This is the type of book that is not intended to be read all the way through, it's better to take the survey, then concentrate on the areas of the book that refer to your brain.
I had the impression that there were many tables being read that would have made much more sense to look at than hear.
Also, there is a recipe section of the book. Listening to recitaions of recipes is almost totally pointless.
I really wanted to like this book. I heard the author give an interview and I was excited to read a book about how the real world can be magical and how children have to take responsibility for their own learning so that they can participate in battling the world's evils. But instead the main characters keep waiting for adults and other Order members to take care of them, teach them, feed them, solve their problems for them. And the "real-life" villans sound nothing like the ones I'm familiar with. Rather than political despots and child abusers I was expecting, these 2-dimensional villans heave fireballs, steal dragon's teeth, and intrude telepathically into people's minds seemingly without motive. The description of place is also lacking. I keep finding myself imagining the scenes taking place in the dark.
I basked in the first three quarters of this long but engaging tale of a woman transported back in time. The dialogue is natural and the characters fleshed out. The poetic explanation of what it feels like to be pregnant stands out in my mind. There are several suspenseful scenes that had me staying up late at night to finish them.
But the author sets up some provocative situations that she then spends little time addressing later on. I don't think I'm spoiling anything to say that for a nurse who has just seen the atrocities of the Second World War, it surprised me that she spent no time musing about the morality of killing off the Hitler line before Adolph could be born. The nurse does have a conversation with a priest where she asks, "if you knew that a lot of people would get hurt, would you do anything to stop it?" But it turned out that she was thinking of trying to avert a single (albeit bloody) battle that took place in 1745. The 6x-great-grandfather of her 1945 husband turns out to be a vicious sadist, but she spends no time wondering if she loves her 1742 life enough to kill the sadist, thus preventing her 1945 husband from being born. The most frustrating part of the book for me was that the main character knows the date of the sadist's death but finds out that he did not die when she thought he would. But she looks down at the ring on her finger from 1945, notices it's still there, and the matter doesn't bother her any longer.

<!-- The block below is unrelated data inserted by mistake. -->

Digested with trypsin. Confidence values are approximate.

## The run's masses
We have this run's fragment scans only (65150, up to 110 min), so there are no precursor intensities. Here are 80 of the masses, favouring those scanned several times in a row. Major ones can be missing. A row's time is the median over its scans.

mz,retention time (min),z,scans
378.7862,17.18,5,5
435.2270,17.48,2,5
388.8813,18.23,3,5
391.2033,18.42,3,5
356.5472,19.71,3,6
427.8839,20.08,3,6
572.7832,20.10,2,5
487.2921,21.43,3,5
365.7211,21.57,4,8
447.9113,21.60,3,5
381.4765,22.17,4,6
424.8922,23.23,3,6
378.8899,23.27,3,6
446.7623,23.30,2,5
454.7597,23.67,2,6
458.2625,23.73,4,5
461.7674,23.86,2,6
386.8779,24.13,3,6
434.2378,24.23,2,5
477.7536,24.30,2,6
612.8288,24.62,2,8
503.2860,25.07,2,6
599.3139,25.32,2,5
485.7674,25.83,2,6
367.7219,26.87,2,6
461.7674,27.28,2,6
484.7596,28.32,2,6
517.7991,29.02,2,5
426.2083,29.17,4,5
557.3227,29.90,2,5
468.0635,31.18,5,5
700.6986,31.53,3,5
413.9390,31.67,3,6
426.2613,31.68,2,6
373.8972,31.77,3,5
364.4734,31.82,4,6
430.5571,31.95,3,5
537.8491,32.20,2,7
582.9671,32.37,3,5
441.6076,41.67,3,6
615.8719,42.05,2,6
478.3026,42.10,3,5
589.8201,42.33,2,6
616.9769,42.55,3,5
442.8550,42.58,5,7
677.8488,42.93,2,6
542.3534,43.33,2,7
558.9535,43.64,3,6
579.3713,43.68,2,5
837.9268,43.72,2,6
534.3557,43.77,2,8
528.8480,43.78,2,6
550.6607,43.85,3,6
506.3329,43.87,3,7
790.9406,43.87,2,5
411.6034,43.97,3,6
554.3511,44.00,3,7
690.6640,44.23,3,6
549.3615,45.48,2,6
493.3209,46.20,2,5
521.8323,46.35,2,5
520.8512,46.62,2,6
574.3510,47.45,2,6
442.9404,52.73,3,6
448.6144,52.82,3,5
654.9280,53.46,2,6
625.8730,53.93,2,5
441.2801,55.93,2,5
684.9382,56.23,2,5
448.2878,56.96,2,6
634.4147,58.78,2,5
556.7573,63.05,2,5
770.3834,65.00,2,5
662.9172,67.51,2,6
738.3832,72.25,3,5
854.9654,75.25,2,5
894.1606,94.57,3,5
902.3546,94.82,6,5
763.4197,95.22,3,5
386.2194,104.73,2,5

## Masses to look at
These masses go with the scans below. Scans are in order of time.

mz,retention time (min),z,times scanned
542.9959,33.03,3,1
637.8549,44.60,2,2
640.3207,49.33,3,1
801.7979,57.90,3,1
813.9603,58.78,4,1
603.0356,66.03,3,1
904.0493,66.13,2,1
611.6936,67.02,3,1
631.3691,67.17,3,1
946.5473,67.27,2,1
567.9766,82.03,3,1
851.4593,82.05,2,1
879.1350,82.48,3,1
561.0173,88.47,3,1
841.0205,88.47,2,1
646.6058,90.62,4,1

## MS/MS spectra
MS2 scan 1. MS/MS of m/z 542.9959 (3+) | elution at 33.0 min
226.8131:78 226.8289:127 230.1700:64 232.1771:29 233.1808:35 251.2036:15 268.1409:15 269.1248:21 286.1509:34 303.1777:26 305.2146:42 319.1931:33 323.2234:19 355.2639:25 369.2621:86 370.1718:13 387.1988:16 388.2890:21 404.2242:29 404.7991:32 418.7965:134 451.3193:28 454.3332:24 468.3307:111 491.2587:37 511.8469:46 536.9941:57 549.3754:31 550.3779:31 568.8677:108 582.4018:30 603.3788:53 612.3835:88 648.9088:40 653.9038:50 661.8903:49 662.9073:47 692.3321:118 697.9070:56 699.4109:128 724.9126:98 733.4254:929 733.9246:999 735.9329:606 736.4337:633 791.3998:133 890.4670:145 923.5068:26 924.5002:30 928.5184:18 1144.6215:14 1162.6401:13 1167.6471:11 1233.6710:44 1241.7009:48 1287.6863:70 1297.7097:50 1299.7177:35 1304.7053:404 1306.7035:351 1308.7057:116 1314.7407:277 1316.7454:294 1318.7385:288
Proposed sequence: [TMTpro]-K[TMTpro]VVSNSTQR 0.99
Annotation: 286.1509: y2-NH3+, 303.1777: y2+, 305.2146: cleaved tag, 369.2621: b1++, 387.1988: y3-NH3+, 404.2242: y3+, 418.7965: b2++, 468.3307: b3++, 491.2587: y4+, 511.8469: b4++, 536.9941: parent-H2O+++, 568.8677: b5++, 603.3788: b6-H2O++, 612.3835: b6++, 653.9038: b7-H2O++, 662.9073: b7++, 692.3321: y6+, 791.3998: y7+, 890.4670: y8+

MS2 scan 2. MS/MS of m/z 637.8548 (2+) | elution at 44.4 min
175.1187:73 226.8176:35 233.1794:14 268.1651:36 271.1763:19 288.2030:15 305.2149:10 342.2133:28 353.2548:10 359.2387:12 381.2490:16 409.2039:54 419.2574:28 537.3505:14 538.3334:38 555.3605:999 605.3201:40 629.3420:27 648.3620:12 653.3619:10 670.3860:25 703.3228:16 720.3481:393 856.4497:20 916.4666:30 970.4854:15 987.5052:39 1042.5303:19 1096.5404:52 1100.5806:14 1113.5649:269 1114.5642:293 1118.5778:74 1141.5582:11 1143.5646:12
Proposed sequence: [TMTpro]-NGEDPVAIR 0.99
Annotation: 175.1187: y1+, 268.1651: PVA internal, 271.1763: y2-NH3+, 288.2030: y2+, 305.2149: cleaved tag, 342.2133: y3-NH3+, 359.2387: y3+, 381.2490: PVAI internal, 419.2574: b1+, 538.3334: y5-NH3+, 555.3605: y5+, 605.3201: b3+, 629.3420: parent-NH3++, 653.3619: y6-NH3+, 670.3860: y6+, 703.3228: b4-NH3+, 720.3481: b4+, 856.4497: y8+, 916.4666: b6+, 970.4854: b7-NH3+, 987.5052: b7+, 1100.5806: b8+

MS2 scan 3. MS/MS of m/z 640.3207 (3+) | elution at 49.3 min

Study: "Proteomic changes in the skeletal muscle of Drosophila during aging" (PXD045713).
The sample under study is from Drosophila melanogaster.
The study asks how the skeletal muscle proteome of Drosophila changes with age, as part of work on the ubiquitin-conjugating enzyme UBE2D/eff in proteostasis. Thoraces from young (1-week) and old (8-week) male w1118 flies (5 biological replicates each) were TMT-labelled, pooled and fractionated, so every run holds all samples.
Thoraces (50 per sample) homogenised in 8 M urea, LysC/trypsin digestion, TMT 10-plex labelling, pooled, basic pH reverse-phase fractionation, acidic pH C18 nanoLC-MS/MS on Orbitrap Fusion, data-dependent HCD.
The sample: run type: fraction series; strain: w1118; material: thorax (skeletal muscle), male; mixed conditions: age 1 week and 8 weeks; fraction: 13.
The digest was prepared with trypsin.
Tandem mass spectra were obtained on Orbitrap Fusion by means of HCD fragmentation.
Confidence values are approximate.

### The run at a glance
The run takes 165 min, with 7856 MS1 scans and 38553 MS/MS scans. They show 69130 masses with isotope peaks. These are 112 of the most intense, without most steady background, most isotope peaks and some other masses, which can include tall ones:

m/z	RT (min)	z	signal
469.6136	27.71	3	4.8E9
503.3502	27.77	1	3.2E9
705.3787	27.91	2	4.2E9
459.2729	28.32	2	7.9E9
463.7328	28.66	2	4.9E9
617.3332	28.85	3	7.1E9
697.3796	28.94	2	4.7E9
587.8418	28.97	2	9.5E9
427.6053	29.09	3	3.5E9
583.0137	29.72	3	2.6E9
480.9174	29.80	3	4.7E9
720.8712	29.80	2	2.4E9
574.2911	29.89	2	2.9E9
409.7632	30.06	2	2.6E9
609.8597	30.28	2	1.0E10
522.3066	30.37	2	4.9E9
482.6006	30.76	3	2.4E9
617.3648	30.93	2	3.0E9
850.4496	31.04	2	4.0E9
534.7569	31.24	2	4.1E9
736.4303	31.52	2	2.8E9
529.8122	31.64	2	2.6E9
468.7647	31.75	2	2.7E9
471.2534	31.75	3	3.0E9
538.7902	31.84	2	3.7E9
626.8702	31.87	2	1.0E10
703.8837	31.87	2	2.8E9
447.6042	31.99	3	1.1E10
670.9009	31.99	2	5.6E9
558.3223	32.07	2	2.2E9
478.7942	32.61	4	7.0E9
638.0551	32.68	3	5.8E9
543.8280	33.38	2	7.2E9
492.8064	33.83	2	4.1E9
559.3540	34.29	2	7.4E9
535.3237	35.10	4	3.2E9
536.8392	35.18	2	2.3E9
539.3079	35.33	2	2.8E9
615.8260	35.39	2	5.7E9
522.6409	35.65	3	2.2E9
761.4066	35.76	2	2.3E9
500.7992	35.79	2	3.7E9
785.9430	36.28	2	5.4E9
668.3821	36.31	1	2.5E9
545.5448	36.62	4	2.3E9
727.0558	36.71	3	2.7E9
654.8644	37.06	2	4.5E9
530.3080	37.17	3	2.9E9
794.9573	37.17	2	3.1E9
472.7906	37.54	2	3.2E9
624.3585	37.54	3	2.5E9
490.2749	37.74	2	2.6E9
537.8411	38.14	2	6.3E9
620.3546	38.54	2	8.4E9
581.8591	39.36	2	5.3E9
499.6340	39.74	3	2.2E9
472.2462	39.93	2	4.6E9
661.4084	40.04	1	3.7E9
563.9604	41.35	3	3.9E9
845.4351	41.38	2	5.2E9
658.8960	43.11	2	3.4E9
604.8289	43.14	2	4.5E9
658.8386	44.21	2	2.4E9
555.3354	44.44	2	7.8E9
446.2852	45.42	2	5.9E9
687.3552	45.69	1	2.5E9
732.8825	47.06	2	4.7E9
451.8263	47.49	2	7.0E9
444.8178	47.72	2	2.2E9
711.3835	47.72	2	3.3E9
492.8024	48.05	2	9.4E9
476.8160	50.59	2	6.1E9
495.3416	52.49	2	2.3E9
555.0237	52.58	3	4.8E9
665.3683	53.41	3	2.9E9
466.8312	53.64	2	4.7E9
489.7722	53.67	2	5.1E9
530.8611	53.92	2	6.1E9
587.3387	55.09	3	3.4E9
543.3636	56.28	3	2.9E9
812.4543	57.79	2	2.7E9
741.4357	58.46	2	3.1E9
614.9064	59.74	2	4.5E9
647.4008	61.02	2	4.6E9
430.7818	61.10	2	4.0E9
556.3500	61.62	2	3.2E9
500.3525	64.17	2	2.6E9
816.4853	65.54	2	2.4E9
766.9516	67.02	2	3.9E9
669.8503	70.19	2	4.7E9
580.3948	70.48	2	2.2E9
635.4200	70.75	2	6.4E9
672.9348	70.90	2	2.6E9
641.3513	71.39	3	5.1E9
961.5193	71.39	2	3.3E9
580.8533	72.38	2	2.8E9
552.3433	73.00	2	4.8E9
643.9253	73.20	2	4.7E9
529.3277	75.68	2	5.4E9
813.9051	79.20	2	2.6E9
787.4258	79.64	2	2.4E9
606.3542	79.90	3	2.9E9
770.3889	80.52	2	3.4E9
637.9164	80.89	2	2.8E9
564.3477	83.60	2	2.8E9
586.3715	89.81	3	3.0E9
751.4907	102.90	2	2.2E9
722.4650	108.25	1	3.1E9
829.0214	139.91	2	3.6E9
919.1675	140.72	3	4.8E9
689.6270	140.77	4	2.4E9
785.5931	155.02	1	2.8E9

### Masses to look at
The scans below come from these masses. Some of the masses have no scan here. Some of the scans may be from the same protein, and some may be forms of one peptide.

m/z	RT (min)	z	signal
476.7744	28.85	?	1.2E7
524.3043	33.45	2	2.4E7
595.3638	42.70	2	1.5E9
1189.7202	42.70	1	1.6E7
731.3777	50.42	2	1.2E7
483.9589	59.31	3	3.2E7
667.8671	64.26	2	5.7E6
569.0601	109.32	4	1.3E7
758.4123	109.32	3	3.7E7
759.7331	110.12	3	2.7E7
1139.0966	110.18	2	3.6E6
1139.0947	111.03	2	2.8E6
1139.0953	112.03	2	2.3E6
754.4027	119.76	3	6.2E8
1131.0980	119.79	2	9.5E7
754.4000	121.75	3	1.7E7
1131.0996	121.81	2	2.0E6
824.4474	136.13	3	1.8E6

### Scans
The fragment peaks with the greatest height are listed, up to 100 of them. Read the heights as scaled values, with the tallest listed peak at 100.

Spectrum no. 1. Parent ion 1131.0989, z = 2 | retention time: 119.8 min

Rather than explore the moral and temporal ramifications of the main character's actions, the last quarter of the book is silly and maudlin. It gives the story no forward momentum and prevents anything of substance from happening. Worst of all, the book ends before we find out how the nurse's actions might have influenced the immediate future.
I was expecting to read a rather cheesy Passover story and was pleasantly surprised to find that it was nothing of the sort. An excellent storyline with fantastic vignettes, convincingly real dialogue, and authentic accents. The narrator was good enough that I could not tell which accent was her native tongue. Overall, a top-rate product.
I chose this abridged version of Dracula because I wanted to learn the basic plot. I think that this abridgment might have strained out all the fun parts of the book.
It seemed to me as though Dracula was a perfectly polite, if mysterious host, and Harker, the guest, comes off as this self-important worry wart with delusions that his host is trying to kill him.
It reminded me of any number of old westerns where the cowboy hero fights against the Indian villains. But when you watch those films nowadays, they seem completely silly, and so does this version of the book.
Let me preface this comment by saying that I am an audio book addict.
I'm not sure what it is about the narrator, but I can't seem to pay attention to him for more than a couple seconds without completely losing track and falling into a daze. I couldn't tell you what this story is even about.
I liked thenarrator. His grizzled low voice lent itself well to the mushers in the story.
But I was dissapointed with the story not because of the subject matter but because of the anticlamax. For an author who is able to take the reader onto the dog sled itself, he does a terrible job of describing the illness (just another case of excuciating bleeding membrane in the throat) and the sense of urgency, and I sometimes had trouble following where the dogs were and how much back-up serum remained. There were elements of the story (like the air rescue attempt) that I believe took away from the narrative. And the epilogue just got more and more depressing! Don't listen to it!
This book may have come first, but I think that society is now saturated with TV dramas that attempt similar plot lines.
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